The lateral rectus is one of the seven extraocular muscles. These muscles control every movement of the eye; usually, one muscle moves the eye in one direction, and the combination of all of them allows the eye to move in every direction. Extraocular muscles include four rectus muscles (medial, lateral, superior an inferior rectus), two oblique muscles (superior and inferior) and levator palpebrae superioris.
Structure and Function
The lateral rectus muscle originates in the bottom of the orbital cavity in the surrounding area of the optic canal, specifically in the lateral part of the common tendinous ring; the annulus of Zinn. Almost every extraocular muscle originates in the annulus of Zinn, excluding inferior oblique muscle and levator palpebrae superioris. The lateral rectus is a flat-shaped muscle, and it is wider in its anterior part. The lateral rectus muscle is an abductor and moves the eye laterally, and side to side along with the medial rectus, which is an adductor.
The lateral rectus muscles originate from mesoderm, like every extraocular muscle. One has to take into account all the connective tissue originates from neural crest cells. There are some cases studies in the literature where lateral rectus or other extraocular muscle have not developed well.
Blood Supply and Lymphatics
The extraocular muscles blood supply is variable. The lateral rectus blood supply depends on the muscular branches of the ophthalmic artery, as is the case for every extraocular muscle, and, additionally, receives one or two branches of the inferior muscular artery and the lacrimal artery. The lacrimal artery is a branch of the ophthalmic artery, which in turn is a branch of the internal carotid artery.
Veins are named like their counterpart arteries and drain into the superior and inferior orbital veins, located laterally and medially to the superior and inferior rectus muscle. These two veins drain to the cavernous sinus (sometimes directly and sometimes the inferior orbital veins drains into the superior orbital vein and then to the cavernous sinus.); the cavernous sinus drains into the inferior and superior petrosal sinus and then to the internal jugular vein.
The lateral rectus is the only muscle supplied by cranial nerve VI, the abducens nerve, via the tectospinal tract.
The rectus and extraocular muscles are different from other skeletal muscle of the human body; they consist of a selected variety of fibers types, which permit these muscles to make rapid (saccadic) movements and resist fatigue. The insertions of the rectus muscle are also much more precise than other muscle insertions; every one of these muscle originates at the annulus of Zinn, extends anteriorly and inserts on the globe at a specific distance from the limbus. For example, the lateral rectus muscle inserts about a 6.9mm from the limbus.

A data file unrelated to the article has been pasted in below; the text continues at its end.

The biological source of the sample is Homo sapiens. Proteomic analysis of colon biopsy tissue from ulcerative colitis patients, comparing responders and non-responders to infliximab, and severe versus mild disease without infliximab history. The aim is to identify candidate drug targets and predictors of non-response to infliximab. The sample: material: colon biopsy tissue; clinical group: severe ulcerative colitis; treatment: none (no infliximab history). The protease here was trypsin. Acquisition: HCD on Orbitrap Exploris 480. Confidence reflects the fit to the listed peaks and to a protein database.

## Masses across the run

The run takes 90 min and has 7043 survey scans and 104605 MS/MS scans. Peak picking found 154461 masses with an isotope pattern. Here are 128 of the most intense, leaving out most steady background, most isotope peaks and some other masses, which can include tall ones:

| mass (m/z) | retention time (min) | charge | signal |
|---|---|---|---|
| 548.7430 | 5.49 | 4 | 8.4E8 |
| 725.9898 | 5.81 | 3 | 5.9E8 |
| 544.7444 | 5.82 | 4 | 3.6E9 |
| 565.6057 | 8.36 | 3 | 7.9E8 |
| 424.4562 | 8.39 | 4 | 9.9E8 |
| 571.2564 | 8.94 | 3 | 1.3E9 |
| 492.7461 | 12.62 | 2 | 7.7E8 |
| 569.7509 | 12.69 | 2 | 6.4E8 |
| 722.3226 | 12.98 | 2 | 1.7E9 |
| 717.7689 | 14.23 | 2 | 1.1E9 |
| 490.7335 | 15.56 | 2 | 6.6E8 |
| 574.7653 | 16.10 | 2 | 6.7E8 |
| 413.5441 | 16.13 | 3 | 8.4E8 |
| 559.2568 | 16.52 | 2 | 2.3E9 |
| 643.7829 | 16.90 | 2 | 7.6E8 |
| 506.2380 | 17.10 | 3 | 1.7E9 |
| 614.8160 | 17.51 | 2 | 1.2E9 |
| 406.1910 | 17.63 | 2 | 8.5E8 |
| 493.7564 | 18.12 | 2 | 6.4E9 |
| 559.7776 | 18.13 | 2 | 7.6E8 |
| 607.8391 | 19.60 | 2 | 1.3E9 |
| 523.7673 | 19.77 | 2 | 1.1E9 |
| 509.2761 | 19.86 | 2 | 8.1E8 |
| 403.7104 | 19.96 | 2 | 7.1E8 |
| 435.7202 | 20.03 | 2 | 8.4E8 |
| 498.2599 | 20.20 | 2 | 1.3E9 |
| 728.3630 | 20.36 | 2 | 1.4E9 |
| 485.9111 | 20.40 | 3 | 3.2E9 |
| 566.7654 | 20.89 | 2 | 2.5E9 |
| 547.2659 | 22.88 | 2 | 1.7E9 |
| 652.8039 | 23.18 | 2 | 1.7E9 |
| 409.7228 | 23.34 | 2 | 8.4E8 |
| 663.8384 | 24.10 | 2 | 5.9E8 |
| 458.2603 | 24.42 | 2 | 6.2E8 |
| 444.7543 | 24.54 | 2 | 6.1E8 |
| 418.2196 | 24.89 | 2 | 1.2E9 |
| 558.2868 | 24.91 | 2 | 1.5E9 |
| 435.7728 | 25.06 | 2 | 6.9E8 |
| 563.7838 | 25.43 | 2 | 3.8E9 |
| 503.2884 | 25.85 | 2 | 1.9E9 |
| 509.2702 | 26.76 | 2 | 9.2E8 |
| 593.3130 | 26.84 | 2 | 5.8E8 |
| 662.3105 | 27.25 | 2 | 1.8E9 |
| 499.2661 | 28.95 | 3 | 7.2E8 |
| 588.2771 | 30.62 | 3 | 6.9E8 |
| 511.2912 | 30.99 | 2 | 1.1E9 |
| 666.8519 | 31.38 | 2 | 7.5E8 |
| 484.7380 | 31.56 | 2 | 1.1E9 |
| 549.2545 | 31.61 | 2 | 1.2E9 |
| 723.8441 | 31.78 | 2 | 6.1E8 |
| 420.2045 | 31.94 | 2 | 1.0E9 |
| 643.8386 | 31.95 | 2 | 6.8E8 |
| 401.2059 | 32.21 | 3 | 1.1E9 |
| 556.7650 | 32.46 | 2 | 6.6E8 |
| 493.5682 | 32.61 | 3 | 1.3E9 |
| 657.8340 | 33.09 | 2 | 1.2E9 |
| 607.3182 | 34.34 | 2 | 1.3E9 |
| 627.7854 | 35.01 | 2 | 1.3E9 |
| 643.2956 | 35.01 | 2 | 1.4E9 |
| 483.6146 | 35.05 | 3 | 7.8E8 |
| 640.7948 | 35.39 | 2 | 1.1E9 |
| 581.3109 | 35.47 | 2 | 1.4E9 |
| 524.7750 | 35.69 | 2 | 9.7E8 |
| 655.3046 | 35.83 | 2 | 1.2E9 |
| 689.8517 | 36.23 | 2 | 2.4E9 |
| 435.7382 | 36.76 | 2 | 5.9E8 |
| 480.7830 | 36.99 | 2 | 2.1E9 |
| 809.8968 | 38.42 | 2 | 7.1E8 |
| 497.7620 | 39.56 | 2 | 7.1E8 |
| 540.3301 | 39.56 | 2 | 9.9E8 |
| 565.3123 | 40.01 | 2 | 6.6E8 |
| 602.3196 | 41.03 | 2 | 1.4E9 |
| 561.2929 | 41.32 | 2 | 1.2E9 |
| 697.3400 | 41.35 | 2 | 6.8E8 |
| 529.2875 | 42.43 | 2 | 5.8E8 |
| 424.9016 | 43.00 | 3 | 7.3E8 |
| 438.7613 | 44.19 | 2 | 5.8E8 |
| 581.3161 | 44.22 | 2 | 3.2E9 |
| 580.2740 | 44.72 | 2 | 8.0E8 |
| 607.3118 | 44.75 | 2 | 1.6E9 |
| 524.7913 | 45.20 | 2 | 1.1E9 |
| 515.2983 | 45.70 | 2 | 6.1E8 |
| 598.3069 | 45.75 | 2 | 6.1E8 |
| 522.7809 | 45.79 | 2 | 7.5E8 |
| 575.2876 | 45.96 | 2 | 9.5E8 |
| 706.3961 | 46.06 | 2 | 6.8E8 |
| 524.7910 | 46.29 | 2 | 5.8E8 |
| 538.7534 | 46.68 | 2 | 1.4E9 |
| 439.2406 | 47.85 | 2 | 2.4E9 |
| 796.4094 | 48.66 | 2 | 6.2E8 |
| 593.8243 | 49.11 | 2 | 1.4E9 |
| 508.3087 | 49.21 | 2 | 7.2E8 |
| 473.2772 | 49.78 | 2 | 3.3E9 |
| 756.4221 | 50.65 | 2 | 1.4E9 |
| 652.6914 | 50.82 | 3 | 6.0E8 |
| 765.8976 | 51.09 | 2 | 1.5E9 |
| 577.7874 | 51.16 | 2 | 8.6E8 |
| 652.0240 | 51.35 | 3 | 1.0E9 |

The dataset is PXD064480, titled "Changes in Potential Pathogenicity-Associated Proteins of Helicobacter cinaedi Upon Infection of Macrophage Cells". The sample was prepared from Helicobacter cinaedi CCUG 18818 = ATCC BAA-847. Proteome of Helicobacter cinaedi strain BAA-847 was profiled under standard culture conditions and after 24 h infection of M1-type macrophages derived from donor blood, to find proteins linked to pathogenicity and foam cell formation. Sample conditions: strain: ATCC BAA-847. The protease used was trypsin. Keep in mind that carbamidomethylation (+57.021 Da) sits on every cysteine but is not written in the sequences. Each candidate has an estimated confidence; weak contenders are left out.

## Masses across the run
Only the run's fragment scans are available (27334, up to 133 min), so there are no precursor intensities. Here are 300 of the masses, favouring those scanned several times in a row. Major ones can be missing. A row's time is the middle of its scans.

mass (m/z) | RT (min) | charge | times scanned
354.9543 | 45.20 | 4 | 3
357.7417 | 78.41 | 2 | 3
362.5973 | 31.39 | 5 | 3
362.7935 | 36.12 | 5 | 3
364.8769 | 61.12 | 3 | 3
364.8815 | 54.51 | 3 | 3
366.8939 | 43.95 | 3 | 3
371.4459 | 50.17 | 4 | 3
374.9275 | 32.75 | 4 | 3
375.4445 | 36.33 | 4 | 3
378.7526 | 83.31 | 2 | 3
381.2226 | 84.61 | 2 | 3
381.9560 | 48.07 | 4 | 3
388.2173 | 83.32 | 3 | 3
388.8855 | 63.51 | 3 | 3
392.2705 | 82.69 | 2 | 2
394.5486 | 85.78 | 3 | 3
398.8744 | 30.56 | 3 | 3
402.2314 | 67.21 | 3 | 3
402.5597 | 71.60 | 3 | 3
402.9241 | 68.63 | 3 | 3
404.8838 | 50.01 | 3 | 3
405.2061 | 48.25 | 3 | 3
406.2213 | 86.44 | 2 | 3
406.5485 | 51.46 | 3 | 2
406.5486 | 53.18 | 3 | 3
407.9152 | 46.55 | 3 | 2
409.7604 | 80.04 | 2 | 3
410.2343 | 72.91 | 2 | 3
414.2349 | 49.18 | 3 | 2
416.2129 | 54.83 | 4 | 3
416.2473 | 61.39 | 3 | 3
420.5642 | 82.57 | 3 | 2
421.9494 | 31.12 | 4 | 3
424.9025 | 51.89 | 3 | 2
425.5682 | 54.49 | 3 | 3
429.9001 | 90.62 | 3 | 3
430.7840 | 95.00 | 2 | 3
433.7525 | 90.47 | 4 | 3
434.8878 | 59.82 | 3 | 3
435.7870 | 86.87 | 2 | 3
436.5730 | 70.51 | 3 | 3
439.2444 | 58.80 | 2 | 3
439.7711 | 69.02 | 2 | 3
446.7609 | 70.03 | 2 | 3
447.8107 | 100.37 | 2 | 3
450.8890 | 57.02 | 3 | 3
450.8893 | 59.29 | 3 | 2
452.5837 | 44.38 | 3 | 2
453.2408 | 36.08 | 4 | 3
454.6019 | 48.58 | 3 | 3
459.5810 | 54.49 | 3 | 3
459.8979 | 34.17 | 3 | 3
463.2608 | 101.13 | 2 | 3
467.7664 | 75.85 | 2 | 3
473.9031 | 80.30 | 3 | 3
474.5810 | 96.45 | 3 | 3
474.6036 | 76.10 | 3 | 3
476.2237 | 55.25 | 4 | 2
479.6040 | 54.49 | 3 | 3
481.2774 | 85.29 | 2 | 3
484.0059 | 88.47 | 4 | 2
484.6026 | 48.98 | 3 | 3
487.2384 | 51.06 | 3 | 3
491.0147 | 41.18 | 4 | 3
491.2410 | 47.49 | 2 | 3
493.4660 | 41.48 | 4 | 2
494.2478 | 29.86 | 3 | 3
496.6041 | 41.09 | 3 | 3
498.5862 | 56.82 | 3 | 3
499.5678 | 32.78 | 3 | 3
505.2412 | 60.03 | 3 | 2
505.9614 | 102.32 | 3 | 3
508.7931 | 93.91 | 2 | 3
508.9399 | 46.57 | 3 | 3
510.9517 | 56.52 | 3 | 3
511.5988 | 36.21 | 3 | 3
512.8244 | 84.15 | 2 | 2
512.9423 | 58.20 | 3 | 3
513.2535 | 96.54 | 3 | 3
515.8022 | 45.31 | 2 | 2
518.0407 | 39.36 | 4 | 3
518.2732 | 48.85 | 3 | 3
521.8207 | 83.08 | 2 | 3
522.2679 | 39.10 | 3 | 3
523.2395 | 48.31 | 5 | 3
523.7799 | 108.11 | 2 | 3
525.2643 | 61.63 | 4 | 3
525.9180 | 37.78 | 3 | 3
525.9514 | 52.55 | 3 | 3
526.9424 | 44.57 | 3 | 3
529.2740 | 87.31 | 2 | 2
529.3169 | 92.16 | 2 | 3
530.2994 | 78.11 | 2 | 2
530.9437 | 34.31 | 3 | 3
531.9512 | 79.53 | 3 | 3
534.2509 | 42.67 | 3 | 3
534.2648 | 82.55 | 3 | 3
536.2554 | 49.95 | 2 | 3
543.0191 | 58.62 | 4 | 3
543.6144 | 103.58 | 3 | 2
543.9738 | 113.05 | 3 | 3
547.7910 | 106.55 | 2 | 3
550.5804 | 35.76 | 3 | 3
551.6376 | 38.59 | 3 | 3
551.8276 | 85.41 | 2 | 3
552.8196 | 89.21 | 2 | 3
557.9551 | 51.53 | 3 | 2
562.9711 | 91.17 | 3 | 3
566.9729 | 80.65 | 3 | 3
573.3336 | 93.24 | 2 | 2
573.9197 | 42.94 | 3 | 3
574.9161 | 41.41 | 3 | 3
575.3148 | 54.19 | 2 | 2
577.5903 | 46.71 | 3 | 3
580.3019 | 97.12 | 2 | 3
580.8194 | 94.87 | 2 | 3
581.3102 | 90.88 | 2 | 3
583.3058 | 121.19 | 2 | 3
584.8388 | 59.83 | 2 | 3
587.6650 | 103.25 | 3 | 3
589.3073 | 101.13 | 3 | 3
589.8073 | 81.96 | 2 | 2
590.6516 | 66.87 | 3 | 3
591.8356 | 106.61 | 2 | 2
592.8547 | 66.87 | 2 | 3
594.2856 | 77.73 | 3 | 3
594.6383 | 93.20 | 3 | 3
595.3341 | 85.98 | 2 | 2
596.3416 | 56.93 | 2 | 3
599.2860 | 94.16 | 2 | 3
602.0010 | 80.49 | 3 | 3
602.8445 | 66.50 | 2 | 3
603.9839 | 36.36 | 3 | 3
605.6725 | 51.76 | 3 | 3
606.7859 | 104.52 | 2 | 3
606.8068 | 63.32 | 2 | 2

Along with the medial rectus, the lateral rectus forms the horizontal rectus muscle whereas superior and inferior rectus muscles form the vertical rectus muscles.
Abnormal origin of the lateral rectus muscle is known to cause misalignment or strabismus. In addition, there are case reports of an absent lateral rectus muscle.
Sometimes, it is necessary to correct strabismus surgically; by performing surgery, one can change the malalignment of the eye so that the patient can use both eyes together and reestablish their binocular function. Surgery can also improve the appearance of the eyes.
Because of the position of the nerve, it is sometimes possible for it to suffer damage during surgery; this can happen if the surgeon advances with the instruments about 3cm posterior to the insertion of the lateral rectus muscle.
The blood supply can also suffer damage during surgery. The blood vessels that supply lateral rectus muscle also provide blood to half of the anterior segment of the eye, specifically, the nasal half of the anterior segment. Thus, the surgeon has to be aware of the vascular supply to the lateral rectus muscle during surgery.
Lateral rectus muscle abducts the eye and, consequently, allows people to look to the right with the right eye and to the left with the left eye. Clinicians usually test every extraocular muscle at the same time making the patient look in the nine directions with the eyes following the doctor’s finger or pen tracing an “H” form in the air.
Sometimes further tests, like cover-test, are needed to diagnose pathology of extraocular muscles.
The most common lateral rectus pathology encountered is a sixth nerve palsy, known as abducens palsy. In this case, the patient will not be able to abduct the eye and as a consequence, will experience diplopia or double vision. The diplopia will be binocular, meaning that if the patient covers one eye, he or she will not experiment double vision. Diplopia caused by lateral rectus muscle palsy gets worse when the clinician makes the patient look in the direction of the palsied muscle. For example, a case of right lateral rectus palsy, the patient will experience diplopia when looking to the right. Although complete lateral rectus palsy is easy to diagnose, sometimes microvascular damage to the nerve causes a “micro palsy,” where the patient seems to have the movements preserved but has double vision.
The most common cause for sixth nerve palsy is microvascular or vascular damage to the nerve. However, tumor, infections, and inflammation could cause sixth nerve palsy too. The sixth cranial nerve is the most sensitive nerve to hydrocephalus, and this condition should be suspected in any patient with bilateral lateral rectus palsy. Rarer causes of sixth nerve palsy include petrosal sinus thrombosis and autoimmune diseases.
The literature has described lateral rectus myositis, which is a rare condition and usually reflects a rare inflammatory disorder. Lateral rectus muscle myositis may be a rare presentation of a non-Hodgkin B cell mucosa-associated lymphoma (MALT).